Even if you do decide to follow these instructions, I suggest you read the LiveUsbPendrivePersistent wiki page. Reading Wiki pages is a great way to learn and you'll know more about what you're doing - rather than just following steps blindly.
Normally, I'd suggest that you use the Startup Disk Creator in Ubuntu to do this - it has a really simple option:
that allows you to add MB of space to keep stored in reserved extra space. However, there is sometimes a bug with installing the bootloader:
at least for me. You also mentioned that you'd had issues with Startup Disk Creator created USB drives being so.
So, I'd suggest you use Unetbootin. It's not quite as polished, but it does the exact same job and has the exact same store in reserve functionality. It's what I use when creating LiveUSBs and has yet to fail me.
It's in the default repositories, so you can install it via
sudo apt-get update && sudo apt-get install unetbootin.
Once it's installed, open up the dash (Super key - aka Windows key) and open up unetbootin - you'll have to search for it. It'll require the sudo password, just a heads up. You'd need sudo access just to install the app, so that's no problem.
Once unetbootin starts, you'll want to change the radio button from selecting
Distribution (default choice) to selecting
Diskimage and then click the ... button. You can then select the ISO and it will show up in the text box.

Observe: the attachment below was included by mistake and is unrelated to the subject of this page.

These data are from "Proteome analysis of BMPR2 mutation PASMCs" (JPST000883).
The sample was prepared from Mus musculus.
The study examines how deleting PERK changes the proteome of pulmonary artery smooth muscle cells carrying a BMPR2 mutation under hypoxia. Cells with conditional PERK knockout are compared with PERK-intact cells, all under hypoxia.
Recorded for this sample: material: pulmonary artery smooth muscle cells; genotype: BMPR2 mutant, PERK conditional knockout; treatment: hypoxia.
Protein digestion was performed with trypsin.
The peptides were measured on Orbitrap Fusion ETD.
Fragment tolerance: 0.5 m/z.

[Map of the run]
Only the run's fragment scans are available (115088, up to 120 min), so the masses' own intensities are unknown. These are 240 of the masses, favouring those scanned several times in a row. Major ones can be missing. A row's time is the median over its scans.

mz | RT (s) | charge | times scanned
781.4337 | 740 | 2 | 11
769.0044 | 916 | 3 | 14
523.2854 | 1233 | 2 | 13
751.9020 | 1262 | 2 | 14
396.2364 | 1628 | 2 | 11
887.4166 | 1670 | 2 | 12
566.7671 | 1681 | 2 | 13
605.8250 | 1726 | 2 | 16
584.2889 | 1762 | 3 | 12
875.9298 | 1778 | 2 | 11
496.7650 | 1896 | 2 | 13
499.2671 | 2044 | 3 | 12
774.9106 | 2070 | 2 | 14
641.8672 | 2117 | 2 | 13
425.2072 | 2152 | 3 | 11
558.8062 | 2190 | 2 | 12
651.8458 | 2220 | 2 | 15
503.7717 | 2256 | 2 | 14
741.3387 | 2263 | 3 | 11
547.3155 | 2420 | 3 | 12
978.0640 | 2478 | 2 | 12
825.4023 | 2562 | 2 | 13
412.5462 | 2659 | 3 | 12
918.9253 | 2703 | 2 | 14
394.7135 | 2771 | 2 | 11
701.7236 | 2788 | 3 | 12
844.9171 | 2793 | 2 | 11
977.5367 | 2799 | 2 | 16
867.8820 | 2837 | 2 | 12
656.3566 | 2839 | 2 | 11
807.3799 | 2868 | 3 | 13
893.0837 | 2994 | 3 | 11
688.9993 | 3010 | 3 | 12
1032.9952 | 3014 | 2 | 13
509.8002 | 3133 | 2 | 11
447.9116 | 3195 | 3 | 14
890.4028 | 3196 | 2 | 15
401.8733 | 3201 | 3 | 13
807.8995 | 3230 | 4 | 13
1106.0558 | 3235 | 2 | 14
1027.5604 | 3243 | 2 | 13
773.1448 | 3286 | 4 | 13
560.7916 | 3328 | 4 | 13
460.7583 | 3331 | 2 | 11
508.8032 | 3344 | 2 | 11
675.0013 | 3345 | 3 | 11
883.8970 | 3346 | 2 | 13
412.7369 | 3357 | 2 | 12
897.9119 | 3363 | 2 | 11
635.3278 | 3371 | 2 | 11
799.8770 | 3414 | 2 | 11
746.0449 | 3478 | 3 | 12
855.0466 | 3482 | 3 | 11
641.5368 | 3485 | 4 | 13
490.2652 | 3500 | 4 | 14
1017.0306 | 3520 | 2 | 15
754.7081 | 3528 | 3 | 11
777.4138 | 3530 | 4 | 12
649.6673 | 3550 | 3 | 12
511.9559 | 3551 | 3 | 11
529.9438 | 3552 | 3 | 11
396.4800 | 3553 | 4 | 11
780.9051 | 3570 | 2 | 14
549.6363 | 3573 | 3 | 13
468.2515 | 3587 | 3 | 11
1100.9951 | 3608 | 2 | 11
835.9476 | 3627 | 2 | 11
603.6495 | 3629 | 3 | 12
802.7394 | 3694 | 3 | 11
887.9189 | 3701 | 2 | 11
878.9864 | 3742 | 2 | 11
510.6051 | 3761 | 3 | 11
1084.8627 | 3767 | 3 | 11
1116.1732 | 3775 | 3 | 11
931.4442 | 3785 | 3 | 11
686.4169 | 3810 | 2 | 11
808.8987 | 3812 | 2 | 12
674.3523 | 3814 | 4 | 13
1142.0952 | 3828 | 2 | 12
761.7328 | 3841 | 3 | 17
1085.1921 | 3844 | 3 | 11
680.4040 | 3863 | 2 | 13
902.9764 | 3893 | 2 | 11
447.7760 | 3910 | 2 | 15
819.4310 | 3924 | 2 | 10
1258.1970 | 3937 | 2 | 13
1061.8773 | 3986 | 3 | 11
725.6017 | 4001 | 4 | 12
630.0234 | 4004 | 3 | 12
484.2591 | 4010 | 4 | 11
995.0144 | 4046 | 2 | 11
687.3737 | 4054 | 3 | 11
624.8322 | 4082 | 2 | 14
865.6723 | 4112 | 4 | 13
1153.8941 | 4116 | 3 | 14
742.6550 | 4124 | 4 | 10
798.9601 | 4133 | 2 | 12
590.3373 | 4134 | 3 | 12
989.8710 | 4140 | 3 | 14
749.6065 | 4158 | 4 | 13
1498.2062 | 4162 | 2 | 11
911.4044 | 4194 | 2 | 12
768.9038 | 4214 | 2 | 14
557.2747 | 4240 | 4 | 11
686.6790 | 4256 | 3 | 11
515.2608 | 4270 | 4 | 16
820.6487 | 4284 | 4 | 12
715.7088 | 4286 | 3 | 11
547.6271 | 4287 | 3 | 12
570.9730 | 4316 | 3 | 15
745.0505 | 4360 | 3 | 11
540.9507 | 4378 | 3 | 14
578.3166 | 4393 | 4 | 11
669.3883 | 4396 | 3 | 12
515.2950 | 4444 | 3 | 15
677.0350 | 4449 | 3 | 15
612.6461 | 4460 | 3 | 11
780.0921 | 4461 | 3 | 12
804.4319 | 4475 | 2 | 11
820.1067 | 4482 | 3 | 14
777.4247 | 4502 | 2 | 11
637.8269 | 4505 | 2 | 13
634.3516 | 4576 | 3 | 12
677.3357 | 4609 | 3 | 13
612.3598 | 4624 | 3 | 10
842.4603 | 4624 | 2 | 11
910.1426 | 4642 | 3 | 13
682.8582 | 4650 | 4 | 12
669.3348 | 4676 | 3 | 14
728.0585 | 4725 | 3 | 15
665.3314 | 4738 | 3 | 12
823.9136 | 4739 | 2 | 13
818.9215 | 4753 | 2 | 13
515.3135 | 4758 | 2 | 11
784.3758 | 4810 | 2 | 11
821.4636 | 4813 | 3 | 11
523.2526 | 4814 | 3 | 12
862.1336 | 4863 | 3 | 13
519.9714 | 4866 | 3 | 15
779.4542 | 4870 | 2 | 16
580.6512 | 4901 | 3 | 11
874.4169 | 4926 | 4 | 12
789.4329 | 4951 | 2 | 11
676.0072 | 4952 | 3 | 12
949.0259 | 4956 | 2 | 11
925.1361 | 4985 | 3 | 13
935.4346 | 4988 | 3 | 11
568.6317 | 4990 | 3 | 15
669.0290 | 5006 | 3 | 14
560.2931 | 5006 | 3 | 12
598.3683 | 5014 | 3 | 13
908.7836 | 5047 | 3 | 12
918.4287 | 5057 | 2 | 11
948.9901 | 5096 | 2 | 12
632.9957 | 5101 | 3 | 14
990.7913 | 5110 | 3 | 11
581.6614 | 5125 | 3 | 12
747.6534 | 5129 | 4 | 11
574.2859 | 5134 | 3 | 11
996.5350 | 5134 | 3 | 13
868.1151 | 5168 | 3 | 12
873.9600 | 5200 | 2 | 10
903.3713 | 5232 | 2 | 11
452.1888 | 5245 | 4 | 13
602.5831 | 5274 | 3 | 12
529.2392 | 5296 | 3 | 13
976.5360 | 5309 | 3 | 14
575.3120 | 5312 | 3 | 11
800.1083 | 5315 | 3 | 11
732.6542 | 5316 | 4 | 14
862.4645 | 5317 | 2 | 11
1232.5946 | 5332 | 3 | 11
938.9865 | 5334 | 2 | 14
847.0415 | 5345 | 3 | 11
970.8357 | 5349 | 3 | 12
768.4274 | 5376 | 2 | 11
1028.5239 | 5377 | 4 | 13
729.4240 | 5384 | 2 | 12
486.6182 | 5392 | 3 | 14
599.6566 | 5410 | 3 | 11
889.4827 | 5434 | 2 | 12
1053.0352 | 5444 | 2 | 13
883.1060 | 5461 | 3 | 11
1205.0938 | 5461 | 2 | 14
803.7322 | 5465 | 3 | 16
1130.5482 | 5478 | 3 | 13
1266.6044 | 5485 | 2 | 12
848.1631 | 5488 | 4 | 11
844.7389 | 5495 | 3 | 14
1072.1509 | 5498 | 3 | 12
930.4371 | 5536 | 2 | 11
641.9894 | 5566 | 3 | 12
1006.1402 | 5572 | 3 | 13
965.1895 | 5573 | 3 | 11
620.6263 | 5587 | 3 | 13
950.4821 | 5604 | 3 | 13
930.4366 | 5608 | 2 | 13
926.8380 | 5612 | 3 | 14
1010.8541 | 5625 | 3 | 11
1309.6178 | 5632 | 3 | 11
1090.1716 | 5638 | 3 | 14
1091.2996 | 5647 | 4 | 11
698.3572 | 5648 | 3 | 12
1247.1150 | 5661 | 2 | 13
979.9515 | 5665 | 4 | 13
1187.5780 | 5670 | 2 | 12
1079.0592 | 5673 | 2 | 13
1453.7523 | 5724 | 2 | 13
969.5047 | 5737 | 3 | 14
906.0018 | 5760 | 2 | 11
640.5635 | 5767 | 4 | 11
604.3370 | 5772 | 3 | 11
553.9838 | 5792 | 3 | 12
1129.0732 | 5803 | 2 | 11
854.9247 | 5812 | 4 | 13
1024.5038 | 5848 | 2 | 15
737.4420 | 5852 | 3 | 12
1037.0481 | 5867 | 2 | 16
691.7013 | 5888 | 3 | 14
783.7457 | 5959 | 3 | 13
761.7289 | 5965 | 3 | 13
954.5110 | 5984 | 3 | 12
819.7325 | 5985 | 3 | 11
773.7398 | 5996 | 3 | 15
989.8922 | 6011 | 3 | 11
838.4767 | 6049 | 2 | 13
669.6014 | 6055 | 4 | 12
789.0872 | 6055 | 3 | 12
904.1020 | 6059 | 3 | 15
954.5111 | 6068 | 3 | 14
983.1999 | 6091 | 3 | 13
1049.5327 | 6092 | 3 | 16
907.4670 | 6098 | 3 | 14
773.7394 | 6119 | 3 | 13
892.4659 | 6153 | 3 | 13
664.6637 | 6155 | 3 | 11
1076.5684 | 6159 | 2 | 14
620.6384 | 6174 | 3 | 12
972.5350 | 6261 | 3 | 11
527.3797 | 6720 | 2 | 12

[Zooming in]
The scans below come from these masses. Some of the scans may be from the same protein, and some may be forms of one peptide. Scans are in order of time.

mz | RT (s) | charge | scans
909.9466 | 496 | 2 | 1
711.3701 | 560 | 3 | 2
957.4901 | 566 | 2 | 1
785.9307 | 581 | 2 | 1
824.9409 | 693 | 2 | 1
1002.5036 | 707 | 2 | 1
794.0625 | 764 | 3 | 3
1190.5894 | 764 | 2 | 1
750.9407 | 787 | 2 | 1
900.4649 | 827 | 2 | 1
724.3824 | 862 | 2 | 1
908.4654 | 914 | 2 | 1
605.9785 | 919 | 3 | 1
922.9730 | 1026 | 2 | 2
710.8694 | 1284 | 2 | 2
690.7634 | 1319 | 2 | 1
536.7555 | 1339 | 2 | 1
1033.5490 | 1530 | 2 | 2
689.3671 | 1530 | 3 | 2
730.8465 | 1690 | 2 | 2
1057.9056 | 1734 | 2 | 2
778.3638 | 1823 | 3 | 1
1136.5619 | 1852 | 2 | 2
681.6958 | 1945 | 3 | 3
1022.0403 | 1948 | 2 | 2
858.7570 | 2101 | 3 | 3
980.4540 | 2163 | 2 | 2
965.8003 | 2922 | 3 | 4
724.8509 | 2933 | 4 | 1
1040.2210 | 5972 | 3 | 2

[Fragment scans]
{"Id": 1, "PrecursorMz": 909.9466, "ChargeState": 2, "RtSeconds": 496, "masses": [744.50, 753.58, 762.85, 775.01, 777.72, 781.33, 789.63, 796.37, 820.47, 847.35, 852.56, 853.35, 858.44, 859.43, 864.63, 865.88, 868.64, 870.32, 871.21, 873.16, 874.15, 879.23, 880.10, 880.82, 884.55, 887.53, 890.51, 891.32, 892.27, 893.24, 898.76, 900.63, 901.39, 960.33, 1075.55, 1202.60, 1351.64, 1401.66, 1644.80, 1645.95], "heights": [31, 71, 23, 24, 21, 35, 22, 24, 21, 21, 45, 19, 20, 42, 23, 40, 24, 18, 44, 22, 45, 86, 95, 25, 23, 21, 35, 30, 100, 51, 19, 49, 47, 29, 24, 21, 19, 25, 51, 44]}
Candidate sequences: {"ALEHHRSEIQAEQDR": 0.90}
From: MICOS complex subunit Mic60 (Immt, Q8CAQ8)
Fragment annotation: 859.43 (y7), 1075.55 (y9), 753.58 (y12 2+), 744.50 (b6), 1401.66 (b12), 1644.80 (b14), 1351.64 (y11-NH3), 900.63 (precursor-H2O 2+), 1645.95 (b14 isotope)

Once you've selected the ISO you want, make sure the type is set to
USB drive and that it's targeting the correct USB drive. If you've got USB backup media or other USB sticks attached to your computer, you may want to consider disconnecting them for a bit - just to be safe and sure you don't accidentally overwrite some important data.
Now, to add the persistence of data, simply change the
Space used to preserve files across reboots (Ubuntu only) value. This should create a file-system on the USB stick, along with the ISO contents, that will store your information across reboots!
Note, that if you use Unetbootin to create the LiveUSB, you'll have to specify the space in MB (MegaBytes) not GB (Gigabytes). A simple way to convert this is just punch into a calculator
numberOfGigabytes * 1024. That will provide you with the correct amount of space in MB terms (as there are 1024 MB in a GB.)